Marcus Smart’s season hung in the balance of a New York hand specialist. “I think there’s a chance he plays and a chance he’s done,” Boston Celtics president of basketball operations Danny Ainge told 98.5 The Sports Hub on Thursday. “We’re all waiting to figure out what that’s gonna be.”
The diagnosis dropped Friday on Smart’s injured right thumb — suffered diving for a loose ball late in the third quarter of Sunday’s loss to the Indiana Pacers — and it landed somewhere in the middle:
The surgery to repair a torn tendon in Smart’s right thumb, which will reportedly cost him at least the final 15 games of Boston’s regular season, comes on the heels of season-ending torn left meniscus surgery for reserve center Daniel Theis. Coupled with Kyrie Irving’s chronic left knee soreness, Jaylen Brown’s concussion and Al Horford’s illness, the second-place Celtics are limping into the playoffs.
This, of course, after losing All-Star forward Gordon Hayward to a horrific leg injury five minutes into the season. Where once there was hope Hayward could return in the playoffs — a long-shot that got longer with Ainge’s announcement that he had suffered a slight setback in his rehab — the Celtics are now just hoping they can patch together a rotation to save another surprising 50-win campaign.
Smart’s absence is a devastating blow to their chances of making the Eastern Conference finals, much less the NBA Finals. While his traditional statistics — 10.2 points (on abysmal 36.7 percent shooting), 4.7 assists and 3.5 rebounds in 29.9 minutes per game off the bench — aren’t overwhelming, his manic play, especially on defense, breathed life into a briefly thriving second unit that is now in shambles.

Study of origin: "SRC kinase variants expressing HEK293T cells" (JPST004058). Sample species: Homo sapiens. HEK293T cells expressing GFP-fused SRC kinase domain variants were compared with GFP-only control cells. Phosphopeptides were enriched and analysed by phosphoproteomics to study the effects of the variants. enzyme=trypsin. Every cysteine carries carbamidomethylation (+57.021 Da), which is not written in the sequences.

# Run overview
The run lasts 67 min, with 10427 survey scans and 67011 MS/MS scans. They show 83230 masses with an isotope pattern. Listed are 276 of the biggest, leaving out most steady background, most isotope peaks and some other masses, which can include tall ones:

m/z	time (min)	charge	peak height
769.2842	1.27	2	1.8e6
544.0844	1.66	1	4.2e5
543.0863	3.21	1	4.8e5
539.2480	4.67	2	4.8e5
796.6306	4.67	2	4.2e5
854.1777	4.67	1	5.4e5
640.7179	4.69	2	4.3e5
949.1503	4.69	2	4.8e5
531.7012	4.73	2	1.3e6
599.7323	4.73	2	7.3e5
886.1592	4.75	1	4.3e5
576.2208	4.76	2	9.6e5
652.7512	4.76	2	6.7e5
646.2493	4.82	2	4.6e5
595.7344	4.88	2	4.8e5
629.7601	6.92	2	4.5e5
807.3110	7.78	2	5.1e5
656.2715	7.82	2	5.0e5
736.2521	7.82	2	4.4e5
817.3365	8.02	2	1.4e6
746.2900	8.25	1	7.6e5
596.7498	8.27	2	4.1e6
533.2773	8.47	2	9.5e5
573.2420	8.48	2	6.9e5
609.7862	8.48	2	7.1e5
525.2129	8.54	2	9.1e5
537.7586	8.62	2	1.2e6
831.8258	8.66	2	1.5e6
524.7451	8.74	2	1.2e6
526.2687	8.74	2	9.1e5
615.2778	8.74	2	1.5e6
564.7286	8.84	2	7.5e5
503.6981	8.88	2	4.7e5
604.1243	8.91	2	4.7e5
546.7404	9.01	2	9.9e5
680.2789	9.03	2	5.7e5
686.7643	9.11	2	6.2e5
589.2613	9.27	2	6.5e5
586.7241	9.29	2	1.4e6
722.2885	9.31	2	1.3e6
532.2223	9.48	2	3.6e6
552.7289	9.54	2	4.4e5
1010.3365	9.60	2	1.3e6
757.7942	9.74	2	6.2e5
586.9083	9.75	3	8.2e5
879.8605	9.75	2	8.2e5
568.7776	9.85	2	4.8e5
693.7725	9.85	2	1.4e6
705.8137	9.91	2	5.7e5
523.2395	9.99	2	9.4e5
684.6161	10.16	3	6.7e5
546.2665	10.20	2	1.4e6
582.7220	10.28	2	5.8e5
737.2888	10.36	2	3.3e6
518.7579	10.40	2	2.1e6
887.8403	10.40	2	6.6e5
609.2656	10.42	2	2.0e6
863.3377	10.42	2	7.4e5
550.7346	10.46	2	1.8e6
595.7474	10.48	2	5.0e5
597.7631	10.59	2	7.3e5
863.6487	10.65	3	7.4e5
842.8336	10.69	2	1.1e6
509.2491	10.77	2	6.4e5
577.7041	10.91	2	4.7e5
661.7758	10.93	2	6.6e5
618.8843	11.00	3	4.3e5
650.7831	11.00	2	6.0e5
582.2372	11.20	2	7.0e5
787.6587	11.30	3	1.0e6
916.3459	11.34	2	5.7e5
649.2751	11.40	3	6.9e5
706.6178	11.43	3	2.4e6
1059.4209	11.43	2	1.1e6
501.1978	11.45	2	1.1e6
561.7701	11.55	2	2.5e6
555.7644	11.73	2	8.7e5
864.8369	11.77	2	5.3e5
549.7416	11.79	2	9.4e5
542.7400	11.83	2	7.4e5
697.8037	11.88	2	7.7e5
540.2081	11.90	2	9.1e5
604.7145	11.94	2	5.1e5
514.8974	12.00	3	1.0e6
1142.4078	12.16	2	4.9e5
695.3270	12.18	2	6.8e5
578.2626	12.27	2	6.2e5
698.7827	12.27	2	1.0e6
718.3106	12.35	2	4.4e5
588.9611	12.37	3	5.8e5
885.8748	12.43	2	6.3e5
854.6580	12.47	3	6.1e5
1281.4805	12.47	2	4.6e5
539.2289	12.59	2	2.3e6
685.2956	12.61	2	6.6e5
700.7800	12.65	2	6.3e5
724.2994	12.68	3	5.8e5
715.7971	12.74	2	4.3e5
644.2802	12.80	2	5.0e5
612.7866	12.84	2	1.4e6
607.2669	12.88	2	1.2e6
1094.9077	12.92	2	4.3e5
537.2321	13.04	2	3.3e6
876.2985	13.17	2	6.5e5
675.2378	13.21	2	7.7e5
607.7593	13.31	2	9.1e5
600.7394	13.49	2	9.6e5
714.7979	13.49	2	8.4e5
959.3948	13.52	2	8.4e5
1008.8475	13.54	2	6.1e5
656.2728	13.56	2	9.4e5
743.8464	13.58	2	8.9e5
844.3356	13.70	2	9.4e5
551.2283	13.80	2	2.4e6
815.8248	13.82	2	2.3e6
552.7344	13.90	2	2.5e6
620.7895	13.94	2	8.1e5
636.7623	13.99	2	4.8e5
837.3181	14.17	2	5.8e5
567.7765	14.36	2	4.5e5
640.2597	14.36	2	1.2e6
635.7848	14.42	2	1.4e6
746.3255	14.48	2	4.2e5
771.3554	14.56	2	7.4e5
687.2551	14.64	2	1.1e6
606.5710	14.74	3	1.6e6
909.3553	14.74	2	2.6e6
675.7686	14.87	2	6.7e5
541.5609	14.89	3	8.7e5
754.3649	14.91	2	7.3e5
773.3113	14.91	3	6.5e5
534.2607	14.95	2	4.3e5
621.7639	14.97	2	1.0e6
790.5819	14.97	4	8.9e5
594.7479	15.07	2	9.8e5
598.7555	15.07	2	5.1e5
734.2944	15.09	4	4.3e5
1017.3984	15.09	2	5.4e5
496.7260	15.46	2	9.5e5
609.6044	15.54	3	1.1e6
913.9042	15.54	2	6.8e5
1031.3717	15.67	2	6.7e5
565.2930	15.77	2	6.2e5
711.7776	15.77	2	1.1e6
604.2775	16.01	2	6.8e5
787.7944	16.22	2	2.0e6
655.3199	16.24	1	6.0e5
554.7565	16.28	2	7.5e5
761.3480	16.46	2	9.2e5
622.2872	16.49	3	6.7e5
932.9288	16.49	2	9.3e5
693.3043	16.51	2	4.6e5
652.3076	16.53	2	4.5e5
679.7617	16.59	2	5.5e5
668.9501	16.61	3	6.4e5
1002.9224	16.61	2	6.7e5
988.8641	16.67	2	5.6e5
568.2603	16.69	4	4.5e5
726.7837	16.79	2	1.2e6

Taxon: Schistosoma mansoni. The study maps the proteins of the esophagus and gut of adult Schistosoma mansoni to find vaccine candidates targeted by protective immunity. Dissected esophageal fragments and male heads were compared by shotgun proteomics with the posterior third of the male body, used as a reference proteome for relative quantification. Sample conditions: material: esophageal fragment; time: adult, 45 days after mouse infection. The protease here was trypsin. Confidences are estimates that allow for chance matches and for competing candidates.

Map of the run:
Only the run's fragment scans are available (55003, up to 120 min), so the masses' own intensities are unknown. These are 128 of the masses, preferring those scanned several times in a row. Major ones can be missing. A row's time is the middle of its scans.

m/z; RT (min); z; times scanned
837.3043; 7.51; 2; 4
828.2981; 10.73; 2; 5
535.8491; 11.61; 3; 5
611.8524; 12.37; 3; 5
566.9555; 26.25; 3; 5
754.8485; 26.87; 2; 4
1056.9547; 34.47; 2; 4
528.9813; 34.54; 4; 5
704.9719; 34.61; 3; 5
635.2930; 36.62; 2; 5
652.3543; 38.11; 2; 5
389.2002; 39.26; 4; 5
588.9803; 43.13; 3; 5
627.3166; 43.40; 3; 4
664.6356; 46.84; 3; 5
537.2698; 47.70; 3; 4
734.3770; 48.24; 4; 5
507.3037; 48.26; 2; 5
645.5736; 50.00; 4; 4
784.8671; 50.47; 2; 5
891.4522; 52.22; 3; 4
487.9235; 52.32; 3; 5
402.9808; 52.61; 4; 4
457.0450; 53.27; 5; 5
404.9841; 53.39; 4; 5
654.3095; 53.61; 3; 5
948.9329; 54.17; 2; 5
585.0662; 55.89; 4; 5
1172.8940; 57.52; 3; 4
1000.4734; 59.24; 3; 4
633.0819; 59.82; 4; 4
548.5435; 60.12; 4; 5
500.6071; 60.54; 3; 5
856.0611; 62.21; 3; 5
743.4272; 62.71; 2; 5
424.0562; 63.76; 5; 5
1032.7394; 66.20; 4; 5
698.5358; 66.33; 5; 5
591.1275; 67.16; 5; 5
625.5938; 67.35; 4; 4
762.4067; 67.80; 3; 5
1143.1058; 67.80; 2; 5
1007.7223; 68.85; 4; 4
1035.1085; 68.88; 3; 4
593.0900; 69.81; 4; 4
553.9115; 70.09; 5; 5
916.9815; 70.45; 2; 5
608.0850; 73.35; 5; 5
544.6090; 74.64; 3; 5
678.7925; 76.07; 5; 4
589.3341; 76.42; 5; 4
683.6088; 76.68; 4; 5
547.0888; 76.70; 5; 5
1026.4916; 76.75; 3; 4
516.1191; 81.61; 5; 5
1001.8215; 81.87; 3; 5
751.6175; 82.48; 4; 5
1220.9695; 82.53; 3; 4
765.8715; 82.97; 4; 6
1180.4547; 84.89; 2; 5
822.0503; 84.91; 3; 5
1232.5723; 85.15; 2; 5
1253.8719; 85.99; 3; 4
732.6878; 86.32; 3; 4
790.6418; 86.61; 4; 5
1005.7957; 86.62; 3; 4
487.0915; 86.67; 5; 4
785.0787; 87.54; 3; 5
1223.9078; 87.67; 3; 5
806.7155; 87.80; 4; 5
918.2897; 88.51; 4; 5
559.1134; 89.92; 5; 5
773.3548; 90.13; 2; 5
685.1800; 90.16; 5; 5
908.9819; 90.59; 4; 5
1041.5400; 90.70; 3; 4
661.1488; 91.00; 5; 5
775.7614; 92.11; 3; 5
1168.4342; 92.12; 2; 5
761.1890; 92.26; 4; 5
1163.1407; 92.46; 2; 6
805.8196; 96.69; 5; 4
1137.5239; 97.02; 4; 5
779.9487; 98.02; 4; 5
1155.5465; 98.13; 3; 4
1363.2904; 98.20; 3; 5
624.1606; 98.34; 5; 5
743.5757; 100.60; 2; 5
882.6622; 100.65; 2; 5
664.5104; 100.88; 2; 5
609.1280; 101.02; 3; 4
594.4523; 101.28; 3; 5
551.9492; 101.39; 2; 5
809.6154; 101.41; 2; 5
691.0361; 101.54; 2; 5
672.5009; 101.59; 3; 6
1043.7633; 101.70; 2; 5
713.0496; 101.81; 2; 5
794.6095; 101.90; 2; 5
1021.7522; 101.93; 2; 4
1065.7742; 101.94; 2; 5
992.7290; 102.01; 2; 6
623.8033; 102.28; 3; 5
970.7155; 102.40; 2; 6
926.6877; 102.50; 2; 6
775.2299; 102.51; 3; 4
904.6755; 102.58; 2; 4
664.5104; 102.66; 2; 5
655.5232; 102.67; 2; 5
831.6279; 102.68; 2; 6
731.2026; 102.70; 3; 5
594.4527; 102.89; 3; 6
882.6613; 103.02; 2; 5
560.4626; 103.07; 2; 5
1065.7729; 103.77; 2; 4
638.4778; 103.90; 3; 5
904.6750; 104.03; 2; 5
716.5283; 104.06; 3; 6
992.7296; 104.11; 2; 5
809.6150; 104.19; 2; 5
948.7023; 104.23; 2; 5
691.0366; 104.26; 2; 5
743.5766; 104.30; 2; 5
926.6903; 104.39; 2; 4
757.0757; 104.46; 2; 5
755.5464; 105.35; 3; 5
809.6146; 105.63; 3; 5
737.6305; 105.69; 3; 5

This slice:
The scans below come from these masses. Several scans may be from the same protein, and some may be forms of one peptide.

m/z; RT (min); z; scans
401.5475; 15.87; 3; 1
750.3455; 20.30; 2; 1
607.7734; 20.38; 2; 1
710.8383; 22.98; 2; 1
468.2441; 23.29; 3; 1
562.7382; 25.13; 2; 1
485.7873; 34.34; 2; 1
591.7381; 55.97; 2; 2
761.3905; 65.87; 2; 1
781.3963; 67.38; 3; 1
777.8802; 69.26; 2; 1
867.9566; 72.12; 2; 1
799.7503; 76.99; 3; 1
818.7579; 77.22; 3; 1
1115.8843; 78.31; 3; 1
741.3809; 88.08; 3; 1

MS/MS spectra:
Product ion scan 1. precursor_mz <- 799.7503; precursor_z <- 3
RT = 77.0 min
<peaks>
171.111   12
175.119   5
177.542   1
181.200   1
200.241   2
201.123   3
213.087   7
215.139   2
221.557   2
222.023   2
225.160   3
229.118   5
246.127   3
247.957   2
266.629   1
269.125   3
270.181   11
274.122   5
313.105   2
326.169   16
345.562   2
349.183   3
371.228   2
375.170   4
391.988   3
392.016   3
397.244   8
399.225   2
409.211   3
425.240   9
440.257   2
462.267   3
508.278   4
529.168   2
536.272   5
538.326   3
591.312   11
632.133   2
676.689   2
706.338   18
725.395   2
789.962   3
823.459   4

With Smart on the floor, the Celtics allowed 99.4 points per 100 possessions this season — two points better than their league-leading defensive rating — and that number rises by more than four points with him on the bench. He can defend four positions and was a nightmare for opposing guards.
The Celtics limped through a recent stretch of 11 games without Smart — after he nearly severed a tendon in the same hand by punching a picture frame — and were just starting to regain the form that led to 16 straight victories early in the season before half their rotation went down with ailments.
Horford will return from illness Friday night in Orlando, Irving is expected back as soon as Sunday, and Brown could clear concussion protocol early next week. But it was their depth that was beginning to make them so dangerous, with Smart and Terry Rozier wreaking havoc alongside Marcus Morris and Theis on the second unit, and they will now rely more heavily on Shane Larkin and Greg Monroe.
“Those guys have played big roles,” Ainge told the Sports Hub on Thursday. “Theis has had a fantastic year, as has Marcus Smart. He’s a big, big piece of our team. So, the next guy up has to step up.”
The Celtics will tighten the rotation in the playoffs. That means more minutes for Rozier and Morris off the bench and more minutes for Irving as a starter. “I think we just have to find a way,” added Ainge.
Boston no longer has a chance of catching the Toronto Raptors for the No. 1 seed, and it’s firmly entrenched at No. 2 — seven losses better than third-place Indiana. It can afford to rest the walking wounded in the regular season, but Smart’s absence is a game-changer for the playoffs. Without him, the Celtics are vulnerable against any of the eight playoff teams in the Eastern Conference.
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